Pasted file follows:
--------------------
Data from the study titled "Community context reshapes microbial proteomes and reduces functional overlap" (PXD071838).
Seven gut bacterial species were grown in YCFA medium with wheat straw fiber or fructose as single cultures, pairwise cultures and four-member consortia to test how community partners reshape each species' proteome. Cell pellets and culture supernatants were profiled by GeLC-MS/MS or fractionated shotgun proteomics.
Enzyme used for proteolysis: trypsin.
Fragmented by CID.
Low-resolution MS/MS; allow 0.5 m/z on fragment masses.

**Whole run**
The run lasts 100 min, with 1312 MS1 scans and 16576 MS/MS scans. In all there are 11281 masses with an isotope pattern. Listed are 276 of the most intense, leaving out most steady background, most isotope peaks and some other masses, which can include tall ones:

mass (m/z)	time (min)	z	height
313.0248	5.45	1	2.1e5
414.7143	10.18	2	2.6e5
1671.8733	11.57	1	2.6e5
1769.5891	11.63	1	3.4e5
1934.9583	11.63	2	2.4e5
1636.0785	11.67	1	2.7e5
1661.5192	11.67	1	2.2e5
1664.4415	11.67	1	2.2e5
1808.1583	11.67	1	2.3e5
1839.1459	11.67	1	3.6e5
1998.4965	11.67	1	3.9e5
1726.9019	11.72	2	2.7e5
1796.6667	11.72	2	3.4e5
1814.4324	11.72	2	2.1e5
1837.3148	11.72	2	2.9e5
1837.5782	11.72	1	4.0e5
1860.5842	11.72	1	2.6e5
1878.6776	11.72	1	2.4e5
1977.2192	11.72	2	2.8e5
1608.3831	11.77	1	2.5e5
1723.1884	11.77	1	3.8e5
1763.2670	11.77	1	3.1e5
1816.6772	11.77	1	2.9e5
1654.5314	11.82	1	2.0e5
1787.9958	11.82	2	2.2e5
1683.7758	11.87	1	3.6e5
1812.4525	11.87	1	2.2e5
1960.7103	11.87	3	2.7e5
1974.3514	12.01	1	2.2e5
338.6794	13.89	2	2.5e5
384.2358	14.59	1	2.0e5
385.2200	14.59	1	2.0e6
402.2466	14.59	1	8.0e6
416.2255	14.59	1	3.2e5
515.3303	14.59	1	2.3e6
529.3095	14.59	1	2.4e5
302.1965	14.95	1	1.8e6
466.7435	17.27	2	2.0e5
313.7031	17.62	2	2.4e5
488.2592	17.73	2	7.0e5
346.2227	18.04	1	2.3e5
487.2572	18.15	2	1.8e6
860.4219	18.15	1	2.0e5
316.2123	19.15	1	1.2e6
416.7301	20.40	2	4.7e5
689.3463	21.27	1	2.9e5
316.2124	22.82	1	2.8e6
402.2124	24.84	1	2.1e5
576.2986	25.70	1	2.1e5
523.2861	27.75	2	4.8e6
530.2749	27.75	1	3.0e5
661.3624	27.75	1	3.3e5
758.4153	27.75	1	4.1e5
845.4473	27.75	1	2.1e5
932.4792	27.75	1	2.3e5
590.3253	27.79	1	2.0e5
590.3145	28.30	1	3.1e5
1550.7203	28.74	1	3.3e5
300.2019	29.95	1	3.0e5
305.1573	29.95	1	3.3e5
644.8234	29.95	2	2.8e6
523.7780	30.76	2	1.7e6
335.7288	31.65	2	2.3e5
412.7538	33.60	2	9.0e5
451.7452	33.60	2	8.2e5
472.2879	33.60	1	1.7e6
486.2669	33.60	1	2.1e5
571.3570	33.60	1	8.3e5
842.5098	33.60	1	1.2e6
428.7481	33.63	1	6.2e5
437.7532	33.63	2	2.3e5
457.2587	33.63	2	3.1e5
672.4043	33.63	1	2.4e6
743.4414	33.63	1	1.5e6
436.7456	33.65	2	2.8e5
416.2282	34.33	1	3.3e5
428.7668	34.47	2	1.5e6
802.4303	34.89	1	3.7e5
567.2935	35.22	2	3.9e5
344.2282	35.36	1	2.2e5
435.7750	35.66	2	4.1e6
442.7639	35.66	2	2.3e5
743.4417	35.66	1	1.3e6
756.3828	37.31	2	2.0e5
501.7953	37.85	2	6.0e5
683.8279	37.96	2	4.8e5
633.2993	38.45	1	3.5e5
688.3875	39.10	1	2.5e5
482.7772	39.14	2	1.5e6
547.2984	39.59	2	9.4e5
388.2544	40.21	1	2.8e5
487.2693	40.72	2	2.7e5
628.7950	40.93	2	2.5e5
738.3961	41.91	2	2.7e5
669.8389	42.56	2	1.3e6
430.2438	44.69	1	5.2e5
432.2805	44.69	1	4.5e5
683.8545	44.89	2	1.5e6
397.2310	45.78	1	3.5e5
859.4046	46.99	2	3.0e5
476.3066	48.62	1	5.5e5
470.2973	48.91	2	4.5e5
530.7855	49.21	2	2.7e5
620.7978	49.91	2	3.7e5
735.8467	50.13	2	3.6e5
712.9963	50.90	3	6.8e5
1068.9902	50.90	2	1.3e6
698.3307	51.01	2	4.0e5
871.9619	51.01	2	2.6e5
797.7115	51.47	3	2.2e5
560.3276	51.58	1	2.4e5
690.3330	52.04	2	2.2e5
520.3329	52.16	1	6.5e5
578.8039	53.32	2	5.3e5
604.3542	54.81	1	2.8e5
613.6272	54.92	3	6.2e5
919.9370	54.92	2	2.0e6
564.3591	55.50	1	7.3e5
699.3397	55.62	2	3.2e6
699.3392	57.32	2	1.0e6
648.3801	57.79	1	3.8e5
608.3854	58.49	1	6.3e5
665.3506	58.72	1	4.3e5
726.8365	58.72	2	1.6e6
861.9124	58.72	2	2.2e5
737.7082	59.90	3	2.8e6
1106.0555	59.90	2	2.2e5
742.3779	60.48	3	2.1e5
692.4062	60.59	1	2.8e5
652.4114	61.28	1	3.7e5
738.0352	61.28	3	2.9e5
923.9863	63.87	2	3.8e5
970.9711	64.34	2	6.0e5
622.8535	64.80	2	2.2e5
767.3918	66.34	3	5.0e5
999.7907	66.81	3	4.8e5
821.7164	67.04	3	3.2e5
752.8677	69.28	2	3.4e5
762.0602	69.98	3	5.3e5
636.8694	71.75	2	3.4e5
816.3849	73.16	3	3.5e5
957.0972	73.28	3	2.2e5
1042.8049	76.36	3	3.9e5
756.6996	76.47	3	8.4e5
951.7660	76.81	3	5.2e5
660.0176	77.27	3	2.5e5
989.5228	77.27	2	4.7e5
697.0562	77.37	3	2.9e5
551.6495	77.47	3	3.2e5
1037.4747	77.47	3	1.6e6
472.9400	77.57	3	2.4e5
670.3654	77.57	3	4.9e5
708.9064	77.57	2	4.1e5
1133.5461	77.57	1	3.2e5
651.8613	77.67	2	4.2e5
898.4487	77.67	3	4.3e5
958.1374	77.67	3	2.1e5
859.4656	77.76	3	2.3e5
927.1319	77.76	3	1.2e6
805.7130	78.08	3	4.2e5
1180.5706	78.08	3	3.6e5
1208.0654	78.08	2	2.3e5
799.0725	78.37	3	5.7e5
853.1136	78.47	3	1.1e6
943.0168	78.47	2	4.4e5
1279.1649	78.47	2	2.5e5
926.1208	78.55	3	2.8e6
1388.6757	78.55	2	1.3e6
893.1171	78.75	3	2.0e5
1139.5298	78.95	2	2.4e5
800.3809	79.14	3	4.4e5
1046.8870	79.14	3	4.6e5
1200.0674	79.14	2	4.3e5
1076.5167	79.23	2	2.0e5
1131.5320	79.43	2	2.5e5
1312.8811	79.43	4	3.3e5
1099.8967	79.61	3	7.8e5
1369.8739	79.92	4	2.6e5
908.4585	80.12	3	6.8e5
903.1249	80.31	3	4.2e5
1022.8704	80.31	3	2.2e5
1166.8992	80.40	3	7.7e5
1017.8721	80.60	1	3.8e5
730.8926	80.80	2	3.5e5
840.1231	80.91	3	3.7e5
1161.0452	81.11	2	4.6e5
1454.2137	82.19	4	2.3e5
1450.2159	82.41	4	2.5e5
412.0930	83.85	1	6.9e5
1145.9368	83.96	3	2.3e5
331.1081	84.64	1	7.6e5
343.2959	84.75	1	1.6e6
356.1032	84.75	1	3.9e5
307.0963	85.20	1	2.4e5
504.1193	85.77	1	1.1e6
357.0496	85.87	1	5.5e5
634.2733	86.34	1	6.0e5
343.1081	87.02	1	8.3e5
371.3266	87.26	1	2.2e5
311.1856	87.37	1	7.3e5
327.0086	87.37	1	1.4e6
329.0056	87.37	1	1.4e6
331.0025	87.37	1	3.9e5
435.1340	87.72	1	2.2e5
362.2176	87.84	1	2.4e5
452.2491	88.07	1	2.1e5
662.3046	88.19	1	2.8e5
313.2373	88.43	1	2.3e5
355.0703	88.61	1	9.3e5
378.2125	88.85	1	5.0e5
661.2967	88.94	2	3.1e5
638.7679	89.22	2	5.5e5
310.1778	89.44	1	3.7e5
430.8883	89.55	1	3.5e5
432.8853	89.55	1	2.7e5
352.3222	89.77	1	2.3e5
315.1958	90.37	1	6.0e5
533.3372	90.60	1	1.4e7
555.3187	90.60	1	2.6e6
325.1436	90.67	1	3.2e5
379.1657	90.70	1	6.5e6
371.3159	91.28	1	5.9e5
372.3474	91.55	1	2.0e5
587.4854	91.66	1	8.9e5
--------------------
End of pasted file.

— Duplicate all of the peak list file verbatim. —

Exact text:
Data from the study titled "Community context reshapes microbial proteomes and reduces functional overlap" (PXD071838).
Seven gut bacterial species were grown in YCFA medium with wheat straw fiber or fructose as single cultures, pairwise cultures and four-member consortia to test how community partners reshape each species' proteome. Cell pellets and culture supernatants were profiled by GeLC-MS/MS or fractionated shotgun proteomics.
Enzyme used for proteolysis: trypsin.
Fragmented by CID.
Low-resolution MS/MS; allow 0.5 m/z on fragment masses.

**Whole run**
The run lasts 100 min, with 1312 MS1 scans and 16576 MS/MS scans. In all there are 11281 masses with an isotope pattern. Listed are 276 of the most intense, leaving out most steady background, most isotope peaks and some other masses, which can include tall ones:

mass (m/z)	time (min)	z	height
313.0248	5.45	1	2.1e5
414.7143	10.18	2	2.6e5
1671.8733	11.57	1	2.6e5
1769.5891	11.63	1	3.4e5
1934.9583	11.63	2	2.4e5
1636.0785	11.67	1	2.7e5
1661.5192	11.67	1	2.2e5
1664.4415	11.67	1	2.2e5
1808.1583	11.67	1	2.3e5
1839.1459	11.67	1	3.6e5
1998.4965	11.67	1	3.9e5
1726.9019	11.72	2	2.7e5
1796.6667	11.72	2	3.4e5
1814.4324	11.72	2	2.1e5
1837.3148	11.72	2	2.9e5
1837.5782	11.72	1	4.0e5
1860.5842	11.72	1	2.6e5
1878.6776	11.72	1	2.4e5
1977.2192	11.72	2	2.8e5
1608.3831	11.77	1	2.5e5
1723.1884	11.77	1	3.8e5
1763.2670	11.77	1	3.1e5
1816.6772	11.77	1	2.9e5
1654.5314	11.82	1	2.0e5
1787.9958	11.82	2	2.2e5
1683.7758	11.87	1	3.6e5
1812.4525	11.87	1	2.2e5
1960.7103	11.87	3	2.7e5
1974.3514	12.01	1	2.2e5
338.6794	13.89	2	2.5e5
384.2358	14.59	1	2.0e5
385.2200	14.59	1	2.0e6
402.2466	14.59	1	8.0e6
416.2255	14.59	1	3.2e5
515.3303	14.59	1	2.3e6
529.3095	14.59	1	2.4e5
302.1965	14.95	1	1.8e6
466.7435	17.27	2	2.0e5
313.7031	17.62	2	2.4e5
488.2592	17.73	2	7.0e5
346.2227	18.04	1	2.3e5
487.2572	18.15	2	1.8e6
860.4219	18.15	1	2.0e5
316.2123	19.15	1	1.2e6
416.7301	20.40	2	4.7e5
689.3463	21.27	1	2.9e5
316.2124	22.82	1	2.8e6
402.2124	24.84	1	2.1e5
576.2986	25.70	1	2.1e5
523.2861	27.75	2	4.8e6
530.2749	27.75	1	3.0e5
661.3624	27.75	1	3.3e5
758.4153	27.75	1	4.1e5
845.4473	27.75	1	2.1e5
932.4792	27.75	1	2.3e5
590.3253	27.79	1	2.0e5
590.3145	28.30	1	3.1e5
1550.7203	28.74	1	3.3e5
300.2019	29.95	1	3.0e5
305.1573	29.95	1	3.3e5
644.8234	29.95	2	2.8e6
523.7780	30.76	2	1.7e6
335.7288	31.65	2	2.3e5
412.7538	33.60	2	9.0e5
451.7452	33.60	2	8.2e5
472.2879	33.60	1	1.7e6
486.2669	33.60	1	2.1e5
571.3570	33.60	1	8.3e5
842.5098	33.60	1	1.2e6
428.7481	33.63	1	6.2e5
437.7532	33.63	2	2.3e5
457.2587	33.63	2	3.1e5
672.4043	33.63	1	2.4e6
743.4414	33.63	1	1.5e6
436.7456	33.65	2	2.8e5
416.2282	34.33	1	3.3e5
428.7668	34.47	2	1.5e6
802.4303	34.89	1	3.7e5
567.2935	35.22	2	3.9e5
344.2282	35.36	1	2.2e5
435.7750	35.66	2	4.1e6
442.7639	35.66	2	2.3e5
743.4417	35.66	1	1.3e6
756.3828	37.31	2	2.0e5
501.7953	37.85	2	6.0e5
683.8279	37.96	2	4.8e5
633.2993	38.45	1	3.5e5
688.3875	39.10	1	2.5e5
482.7772	39.14	2	1.5e6
547.2984	39.59	2	9.4e5
388.2544	40.21	1	2.8e5
487.2693	40.72	2	2.7e5
628.7950	40.93	2	2.5e5
738.3961	41.91	2	2.7e5
669.8389	42.56	2	1.3e6
430.2438	44.69	1	5.2e5
432.2805	44.69	1	4.5e5
683.8545	44.89	2	1.5e6
397.2310	45.78	1	3.5e5
859.4046	46.99	2	3.0e5
476.3066	48.62	1	5.5e5
470.2973	48.91	2	4.5e5
530.7855	49.21	2	2.7e5
620.7978	49.91	2	3.7e5
735.8467	50.13	2	3.6e5
712.9963	50.90	3	6.8e5
1068.9902	50.90	2	1.3e6
698.3307	51.01	2	4.0e5
871.9619	51.01	2	2.6e5
797.7115	51.47	3	2.2e5
560.3276	51.58	1	2.4e5
690.3330	52.04	2	2.2e5
520.3329	52.16	1	6.5e5
578.8039	53.32	2	5.3e5
604.3542	54.81	1	2.8e5
613.6272	54.92	3	6.2e5
919.9370	54.92	2	2.0e6
564.3591	55.50	1	7.3e5
699.3397	55.62	2	3.2e6
699.3392	57.32	2	1.0e6
648.3801	57.79	1	3.8e5
608.3854	58.49	1	6.3e5
665.3506	58.72	1	4.3e5
726.8365	58.72	2	1.6e6
861.9124	58.72	2	2.2e5
737.7082	59.90	3	2.8e6
1106.0555	59.90	2	2.2e5
742.3779	60.48	3	2.1e5
692.4062	60.59	1	2.8e5
652.4114	61.28	1	3.7e5
738.0352	61.28	3	2.9e5
923.9863	63.87	2	3.8e5
970.9711	64.34	2	6.0e5
622.8535	64.80	2	2.2e5
767.3918	66.34	3	5.0e5
999.7907	66.81	3	4.8e5
821.7164	67.04	3	3.2e5
752.8677	69.28	2	3.4e5
762.0602	69.98	3	5.3e5
636.8694	71.75	2	3.4e5
816.3849	73.16	3	3.5e5
957.0972	73.28	3	2.2e5
1042.8049	76.36	3	3.9e5
756.6996	76.47	3	8.4e5
951.7660	76.81	3	5.2e5
660.0176	77.27	3	2.5e5
989.5228	77.27	2	4.7e5
697.0562	77.37	3	2.9e5
551.6495	77.47	3	3.2e5
1037.4747	77.47	3	1.6e6
472.9400	77.57	3	2.4e5
670.3654	77.57	3	4.9e5
708.9064	77.57	2	4.1e5
1133.5461	77.57	1	3.2e5
651.8613	77.67	2	4.2e5
898.4487	77.67	3	4.3e5
958.1374	77.67	3	2.1e5
859.4656	77.76	3	2.3e5
927.1319	77.76	3	1.2e6
805.7130	78.08	3	4.2e5
1180.5706	78.08	3	3.6e5
1208.0654	78.08	2	2.3e5
799.0725	78.37	3	5.7e5
853.1136	78.47	3	1.1e6
943.0168	78.47	2	4.4e5
1279.1649	78.47	2	2.5e5
926.1208	78.55	3	2.8e6
1388.6757	78.55	2	1.3e6
893.1171	78.75	3	2.0e5
1139.5298	78.95	2	2.4e5
800.3809	79.14	3	4.4e5
1046.8870	79.14	3	4.6e5
1200.0674	79.14	2	4.3e5
1076.5167	79.23	2	2.0e5
1131.5320	79.43	2	2.5e5
1312.8811	79.43	4	3.3e5
1099.8967	79.61	3	7.8e5
1369.8739	79.92	4	2.6e5
908.4585	80.12	3	6.8e5
903.1249	80.31	3	4.2e5
1022.8704	80.31	3	2.2e5
1166.8992	80.40	3	7.7e5
1017.8721	80.60	1	3.8e5
730.8926	80.80	2	3.5e5
840.1231	80.91	3	3.7e5
1161.0452	81.11	2	4.6e5
1454.2137	82.19	4	2.3e5
1450.2159	82.41	4	2.5e5
412.0930	83.85	1	6.9e5
1145.9368	83.96	3	2.3e5
331.1081	84.64	1	7.6e5
343.2959	84.75	1	1.6e6
356.1032	84.75	1	3.9e5
307.0963	85.20	1	2.4e5
504.1193	85.77	1	1.1e6
357.0496	85.87	1	5.5e5
634.2733	86.34	1	6.0e5
343.1081	87.02	1	8.3e5
371.3266	87.26	1	2.2e5
311.1856	87.37	1	7.3e5
327.0086	87.37	1	1.4e6
329.0056	87.37	1	1.4e6
331.0025	87.37	1	3.9e5
435.1340	87.72	1	2.2e5
362.2176	87.84	1	2.4e5
452.2491	88.07	1	2.1e5
662.3046	88.19	1	2.8e5
313.2373	88.43	1	2.3e5
355.0703	88.61	1	9.3e5
378.2125	88.85	1	5.0e5
661.2967	88.94	2	3.1e5
638.7679	89.22	2	5.5e5
310.1778	89.44	1	3.7e5
430.8883	89.55	1	3.5e5
432.8853	89.55	1	2.7e5
352.3222	89.77	1	2.3e5
315.1958	90.37	1	6.0e5
533.3372	90.60	1	1.4e7
555.3187	90.60	1	2.6e6
325.1436	90.67	1	3.2e5
379.1657	90.70	1	6.5e6
371.3159	91.28	1	5.9e5
372.3474	91.55	1	2.0e5
587.4854	91.66	1	8.9e5